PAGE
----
This spring's Maryland state tennis tournament confirmed what Churchill Coach Ben Woods had suspected all season: The state's top high school tennis players reside in Montgomery County.

Montgomery schools won four of the five events at the tournament June 2 at the University of Maryland.

Churchill crowned a pair of champions: freshman Jared Pinsky claimed the boys' singles title and junior Maggie MacKeever won the girls' singles event.

Whitman's doubles team of Jeffrey Luse and Nima Ossareh claimed the boys' title, and Walter Johnson's Debbie Lin and Tiffany Hodges won the girls' doubles championship. Paint Branch's Katrina Aben and Eric Sundstrom placed second in the mixed-doubles event -- just missing a clean sweep for the county.

In all, 15 players earned top-four finishes.

The secret to the county's success has been in its scheduling, Woods said. Pinsky played in the Bulldogs' No. 1 singles slot in his first varsity season and lost three matches. He lost a tight match to last year's state champion, Michael Goodwin of Richard Montgomery, in the 4A West Region final but did not face him in the state tournament.

The county's No. 1 players "can go a whole high school season playing some good competition," Woods said. "You get that during the year along with their year-round play and they start coming out. It was nice seeing these guys win. At the region tournament and state tournament, we're all one team. . . . To dominate like this was huge. We have always scored well at the state tournament, but this was tremendous.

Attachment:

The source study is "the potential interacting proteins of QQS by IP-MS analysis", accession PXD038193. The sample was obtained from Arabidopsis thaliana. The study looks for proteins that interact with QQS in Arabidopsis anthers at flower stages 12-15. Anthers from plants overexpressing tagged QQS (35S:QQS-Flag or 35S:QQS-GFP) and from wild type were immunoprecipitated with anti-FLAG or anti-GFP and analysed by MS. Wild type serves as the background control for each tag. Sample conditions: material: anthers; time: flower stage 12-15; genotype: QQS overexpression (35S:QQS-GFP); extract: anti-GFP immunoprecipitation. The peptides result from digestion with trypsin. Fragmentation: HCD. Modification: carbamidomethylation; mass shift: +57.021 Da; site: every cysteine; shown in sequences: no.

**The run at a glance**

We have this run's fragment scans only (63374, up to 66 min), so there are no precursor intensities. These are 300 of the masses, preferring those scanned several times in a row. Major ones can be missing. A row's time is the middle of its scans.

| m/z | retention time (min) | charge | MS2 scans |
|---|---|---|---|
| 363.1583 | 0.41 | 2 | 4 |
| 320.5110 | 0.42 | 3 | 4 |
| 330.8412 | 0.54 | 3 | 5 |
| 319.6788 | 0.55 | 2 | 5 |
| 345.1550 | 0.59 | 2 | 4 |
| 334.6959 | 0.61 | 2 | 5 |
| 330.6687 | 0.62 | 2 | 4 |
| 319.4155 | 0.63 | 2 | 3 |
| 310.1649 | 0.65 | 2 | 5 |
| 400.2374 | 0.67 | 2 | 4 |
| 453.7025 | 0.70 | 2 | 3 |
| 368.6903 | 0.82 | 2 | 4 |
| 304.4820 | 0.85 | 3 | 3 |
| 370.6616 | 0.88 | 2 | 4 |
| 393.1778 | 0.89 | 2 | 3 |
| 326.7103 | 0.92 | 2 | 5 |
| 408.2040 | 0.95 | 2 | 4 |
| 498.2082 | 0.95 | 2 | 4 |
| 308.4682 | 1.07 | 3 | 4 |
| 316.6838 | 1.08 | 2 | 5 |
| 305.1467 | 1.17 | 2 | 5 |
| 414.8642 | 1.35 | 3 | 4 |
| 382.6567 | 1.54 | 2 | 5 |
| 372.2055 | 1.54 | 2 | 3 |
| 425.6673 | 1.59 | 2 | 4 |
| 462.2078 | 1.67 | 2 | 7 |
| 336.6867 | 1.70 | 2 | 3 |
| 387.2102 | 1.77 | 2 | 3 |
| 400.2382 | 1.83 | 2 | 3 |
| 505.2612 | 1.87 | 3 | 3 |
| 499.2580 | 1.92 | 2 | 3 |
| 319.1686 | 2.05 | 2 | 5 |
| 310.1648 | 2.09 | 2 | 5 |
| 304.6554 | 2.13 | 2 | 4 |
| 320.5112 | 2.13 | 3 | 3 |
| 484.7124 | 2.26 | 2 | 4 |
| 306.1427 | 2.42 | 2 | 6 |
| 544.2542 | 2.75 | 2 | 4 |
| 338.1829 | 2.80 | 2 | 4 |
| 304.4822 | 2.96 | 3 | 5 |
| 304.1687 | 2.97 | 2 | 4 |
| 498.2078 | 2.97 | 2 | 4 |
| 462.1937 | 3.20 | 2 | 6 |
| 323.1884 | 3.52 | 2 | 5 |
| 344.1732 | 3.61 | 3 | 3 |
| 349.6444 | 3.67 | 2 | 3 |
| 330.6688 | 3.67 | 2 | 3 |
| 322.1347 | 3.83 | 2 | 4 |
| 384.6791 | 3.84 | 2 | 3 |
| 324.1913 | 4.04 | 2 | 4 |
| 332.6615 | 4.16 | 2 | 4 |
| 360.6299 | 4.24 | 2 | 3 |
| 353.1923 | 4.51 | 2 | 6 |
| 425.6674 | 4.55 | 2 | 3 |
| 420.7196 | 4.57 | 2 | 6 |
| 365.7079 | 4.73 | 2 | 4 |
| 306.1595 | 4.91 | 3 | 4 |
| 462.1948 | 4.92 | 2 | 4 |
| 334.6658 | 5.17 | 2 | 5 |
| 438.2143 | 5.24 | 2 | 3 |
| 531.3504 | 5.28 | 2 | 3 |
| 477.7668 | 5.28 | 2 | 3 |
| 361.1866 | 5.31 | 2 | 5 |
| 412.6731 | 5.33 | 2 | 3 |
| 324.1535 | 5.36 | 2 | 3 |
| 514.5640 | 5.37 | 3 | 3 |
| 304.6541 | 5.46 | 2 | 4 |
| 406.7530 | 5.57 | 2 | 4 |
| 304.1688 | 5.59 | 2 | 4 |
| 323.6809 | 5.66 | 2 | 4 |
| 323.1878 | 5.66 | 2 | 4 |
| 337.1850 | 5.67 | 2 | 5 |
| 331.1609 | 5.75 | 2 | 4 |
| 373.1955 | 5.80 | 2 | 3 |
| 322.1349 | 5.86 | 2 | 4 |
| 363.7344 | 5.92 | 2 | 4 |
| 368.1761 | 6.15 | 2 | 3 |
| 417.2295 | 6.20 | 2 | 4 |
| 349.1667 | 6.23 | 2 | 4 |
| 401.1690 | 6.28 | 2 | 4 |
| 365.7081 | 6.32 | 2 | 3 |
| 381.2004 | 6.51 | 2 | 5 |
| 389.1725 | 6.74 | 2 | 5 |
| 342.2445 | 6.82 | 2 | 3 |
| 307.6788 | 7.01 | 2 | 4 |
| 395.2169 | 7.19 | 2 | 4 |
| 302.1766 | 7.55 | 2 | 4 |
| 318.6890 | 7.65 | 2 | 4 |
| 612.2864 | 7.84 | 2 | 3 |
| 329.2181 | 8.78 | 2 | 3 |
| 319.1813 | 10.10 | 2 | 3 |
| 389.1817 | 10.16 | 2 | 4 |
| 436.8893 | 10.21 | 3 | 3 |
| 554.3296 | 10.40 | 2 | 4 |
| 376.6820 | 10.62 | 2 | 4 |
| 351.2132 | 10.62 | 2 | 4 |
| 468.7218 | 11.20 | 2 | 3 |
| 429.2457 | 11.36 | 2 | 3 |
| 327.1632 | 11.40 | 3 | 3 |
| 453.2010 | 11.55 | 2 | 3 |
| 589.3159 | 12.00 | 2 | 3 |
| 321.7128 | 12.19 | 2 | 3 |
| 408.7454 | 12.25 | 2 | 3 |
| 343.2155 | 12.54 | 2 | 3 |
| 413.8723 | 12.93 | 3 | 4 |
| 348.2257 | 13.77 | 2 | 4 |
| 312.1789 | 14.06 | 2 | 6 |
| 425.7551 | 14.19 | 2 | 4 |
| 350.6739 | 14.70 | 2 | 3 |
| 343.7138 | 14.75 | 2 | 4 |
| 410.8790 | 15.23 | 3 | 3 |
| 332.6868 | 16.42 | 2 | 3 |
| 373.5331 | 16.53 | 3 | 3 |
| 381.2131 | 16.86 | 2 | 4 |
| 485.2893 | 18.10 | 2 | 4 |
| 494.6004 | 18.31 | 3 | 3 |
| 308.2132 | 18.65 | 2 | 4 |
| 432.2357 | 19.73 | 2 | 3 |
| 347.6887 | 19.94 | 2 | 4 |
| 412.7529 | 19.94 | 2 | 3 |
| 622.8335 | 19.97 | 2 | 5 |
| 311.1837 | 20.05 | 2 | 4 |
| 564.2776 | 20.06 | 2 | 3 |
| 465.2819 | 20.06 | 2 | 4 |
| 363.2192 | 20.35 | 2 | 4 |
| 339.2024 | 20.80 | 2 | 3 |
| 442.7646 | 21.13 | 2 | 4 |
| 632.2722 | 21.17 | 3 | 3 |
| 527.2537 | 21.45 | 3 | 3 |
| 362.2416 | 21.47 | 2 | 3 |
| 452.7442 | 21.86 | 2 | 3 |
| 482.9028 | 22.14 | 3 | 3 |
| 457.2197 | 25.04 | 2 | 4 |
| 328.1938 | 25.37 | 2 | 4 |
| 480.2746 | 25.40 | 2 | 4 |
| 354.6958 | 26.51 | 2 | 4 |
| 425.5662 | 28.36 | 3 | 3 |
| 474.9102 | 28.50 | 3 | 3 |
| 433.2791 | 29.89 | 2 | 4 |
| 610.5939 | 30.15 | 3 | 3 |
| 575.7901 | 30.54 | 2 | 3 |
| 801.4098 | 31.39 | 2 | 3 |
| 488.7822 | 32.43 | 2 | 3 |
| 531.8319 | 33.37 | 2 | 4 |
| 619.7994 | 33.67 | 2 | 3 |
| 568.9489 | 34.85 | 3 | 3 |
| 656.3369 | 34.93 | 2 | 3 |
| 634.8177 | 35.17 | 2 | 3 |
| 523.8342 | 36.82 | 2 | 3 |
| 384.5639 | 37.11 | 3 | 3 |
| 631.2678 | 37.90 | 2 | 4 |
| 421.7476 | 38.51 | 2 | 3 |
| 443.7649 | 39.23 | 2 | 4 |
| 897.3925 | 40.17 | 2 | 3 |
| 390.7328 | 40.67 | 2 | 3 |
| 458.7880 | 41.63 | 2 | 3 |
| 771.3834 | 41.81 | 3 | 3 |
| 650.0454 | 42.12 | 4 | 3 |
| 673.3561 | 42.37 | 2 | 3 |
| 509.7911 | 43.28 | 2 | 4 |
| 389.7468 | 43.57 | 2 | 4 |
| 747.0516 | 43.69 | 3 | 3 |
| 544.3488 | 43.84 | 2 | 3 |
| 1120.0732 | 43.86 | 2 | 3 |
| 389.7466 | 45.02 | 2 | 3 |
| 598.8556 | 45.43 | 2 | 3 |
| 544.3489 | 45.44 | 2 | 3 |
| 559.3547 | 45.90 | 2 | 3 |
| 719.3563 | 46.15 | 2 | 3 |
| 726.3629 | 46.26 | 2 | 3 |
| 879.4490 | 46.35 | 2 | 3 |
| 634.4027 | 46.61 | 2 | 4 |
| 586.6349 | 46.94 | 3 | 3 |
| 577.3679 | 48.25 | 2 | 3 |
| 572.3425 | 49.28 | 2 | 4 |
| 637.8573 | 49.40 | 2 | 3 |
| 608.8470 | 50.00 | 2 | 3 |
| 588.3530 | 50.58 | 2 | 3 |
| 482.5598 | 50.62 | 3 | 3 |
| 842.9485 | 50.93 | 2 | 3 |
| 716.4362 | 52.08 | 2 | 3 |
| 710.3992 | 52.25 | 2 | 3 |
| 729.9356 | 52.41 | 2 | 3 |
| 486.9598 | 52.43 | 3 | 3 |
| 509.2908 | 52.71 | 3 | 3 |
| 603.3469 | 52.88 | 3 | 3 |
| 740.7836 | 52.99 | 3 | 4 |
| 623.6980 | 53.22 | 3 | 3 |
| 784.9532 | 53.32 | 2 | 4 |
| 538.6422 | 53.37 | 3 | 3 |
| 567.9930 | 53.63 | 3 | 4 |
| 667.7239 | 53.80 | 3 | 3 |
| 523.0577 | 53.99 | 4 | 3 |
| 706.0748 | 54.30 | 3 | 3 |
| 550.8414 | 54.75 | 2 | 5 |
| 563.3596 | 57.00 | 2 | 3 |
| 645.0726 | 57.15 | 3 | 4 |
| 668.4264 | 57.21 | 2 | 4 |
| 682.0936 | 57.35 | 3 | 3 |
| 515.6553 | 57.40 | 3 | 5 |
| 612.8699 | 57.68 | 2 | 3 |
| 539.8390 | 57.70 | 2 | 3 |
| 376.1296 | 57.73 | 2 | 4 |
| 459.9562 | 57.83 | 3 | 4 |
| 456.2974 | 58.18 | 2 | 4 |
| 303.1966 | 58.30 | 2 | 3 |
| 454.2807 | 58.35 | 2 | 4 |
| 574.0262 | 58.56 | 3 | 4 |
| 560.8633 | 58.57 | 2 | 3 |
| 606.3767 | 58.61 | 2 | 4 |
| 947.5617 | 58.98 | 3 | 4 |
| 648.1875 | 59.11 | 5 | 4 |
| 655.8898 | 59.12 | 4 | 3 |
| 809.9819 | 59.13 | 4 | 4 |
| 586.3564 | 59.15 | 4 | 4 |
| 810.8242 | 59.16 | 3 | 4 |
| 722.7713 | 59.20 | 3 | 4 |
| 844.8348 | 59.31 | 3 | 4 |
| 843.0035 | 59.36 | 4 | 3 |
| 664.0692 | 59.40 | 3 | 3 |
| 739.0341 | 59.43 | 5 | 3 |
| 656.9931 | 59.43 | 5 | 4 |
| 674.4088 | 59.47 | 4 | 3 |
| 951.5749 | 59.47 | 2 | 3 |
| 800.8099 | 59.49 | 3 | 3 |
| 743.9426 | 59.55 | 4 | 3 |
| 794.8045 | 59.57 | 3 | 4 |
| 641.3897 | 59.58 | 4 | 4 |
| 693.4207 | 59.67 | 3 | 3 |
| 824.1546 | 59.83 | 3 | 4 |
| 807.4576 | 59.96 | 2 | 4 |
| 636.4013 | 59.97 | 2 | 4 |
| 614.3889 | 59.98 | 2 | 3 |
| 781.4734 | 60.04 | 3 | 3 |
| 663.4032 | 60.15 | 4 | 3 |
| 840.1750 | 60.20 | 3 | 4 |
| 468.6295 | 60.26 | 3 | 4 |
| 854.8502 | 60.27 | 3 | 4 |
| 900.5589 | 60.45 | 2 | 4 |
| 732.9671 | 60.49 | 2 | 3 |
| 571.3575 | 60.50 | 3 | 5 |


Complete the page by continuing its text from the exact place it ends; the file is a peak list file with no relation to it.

"In the county as a whole, a lot of the kids play tennis year-round. They do the clinics, the lessons, the tournaments. All the exposure they get playing year-round shows up in these tournaments."

MacKeever went undefeated for the second consecutive regular season but had a much happier experience at the state tournament this year. Last season, she won both the Montgomery County and 4A West Region titles but dropped her first-round match at the state tournament to Glenelg's Julia Facchina. MacKeever prevailed this year in a pair of tight semifinal and final matches. She defeated Catonsville's Ashley Harvey in three sets before edging Facchina in the final, 7-5, 6-4.

"I guess I got my revenge," MacKeever said.

"That was not a pleasant experience for Maggie to end [last] year on," Woods said. "That was motivation. She anticipated going further and stepped up her game."

Like her teammate Pinsky, MacKeever is a nationally ranked USTA Junior player who plays an extensive tournament schedule. With all that, however, MacKeever said claiming the state tournament may be her biggest thrill.

"Outside tournaments are really just for us to know about," MacKeever said. "Winning a state tournament lets everyone know what we do and how good we are. So it's exciting and it is a thrill."

Pinsky showed little difficulty adjusting to varsity competition, saving his best play for the end of the season. He knocked off Centennial freshman Ryan Lissner in the final, 6-4, 6-4.

"Jared is a phenom," Woods said. "Each week he has been getting better and better and he picked the week of the state tournament to have it going on all cylinders. When he is on, he can pull you out of position and take the ball cross-court. When he is on, he is doing all the things that you teach him."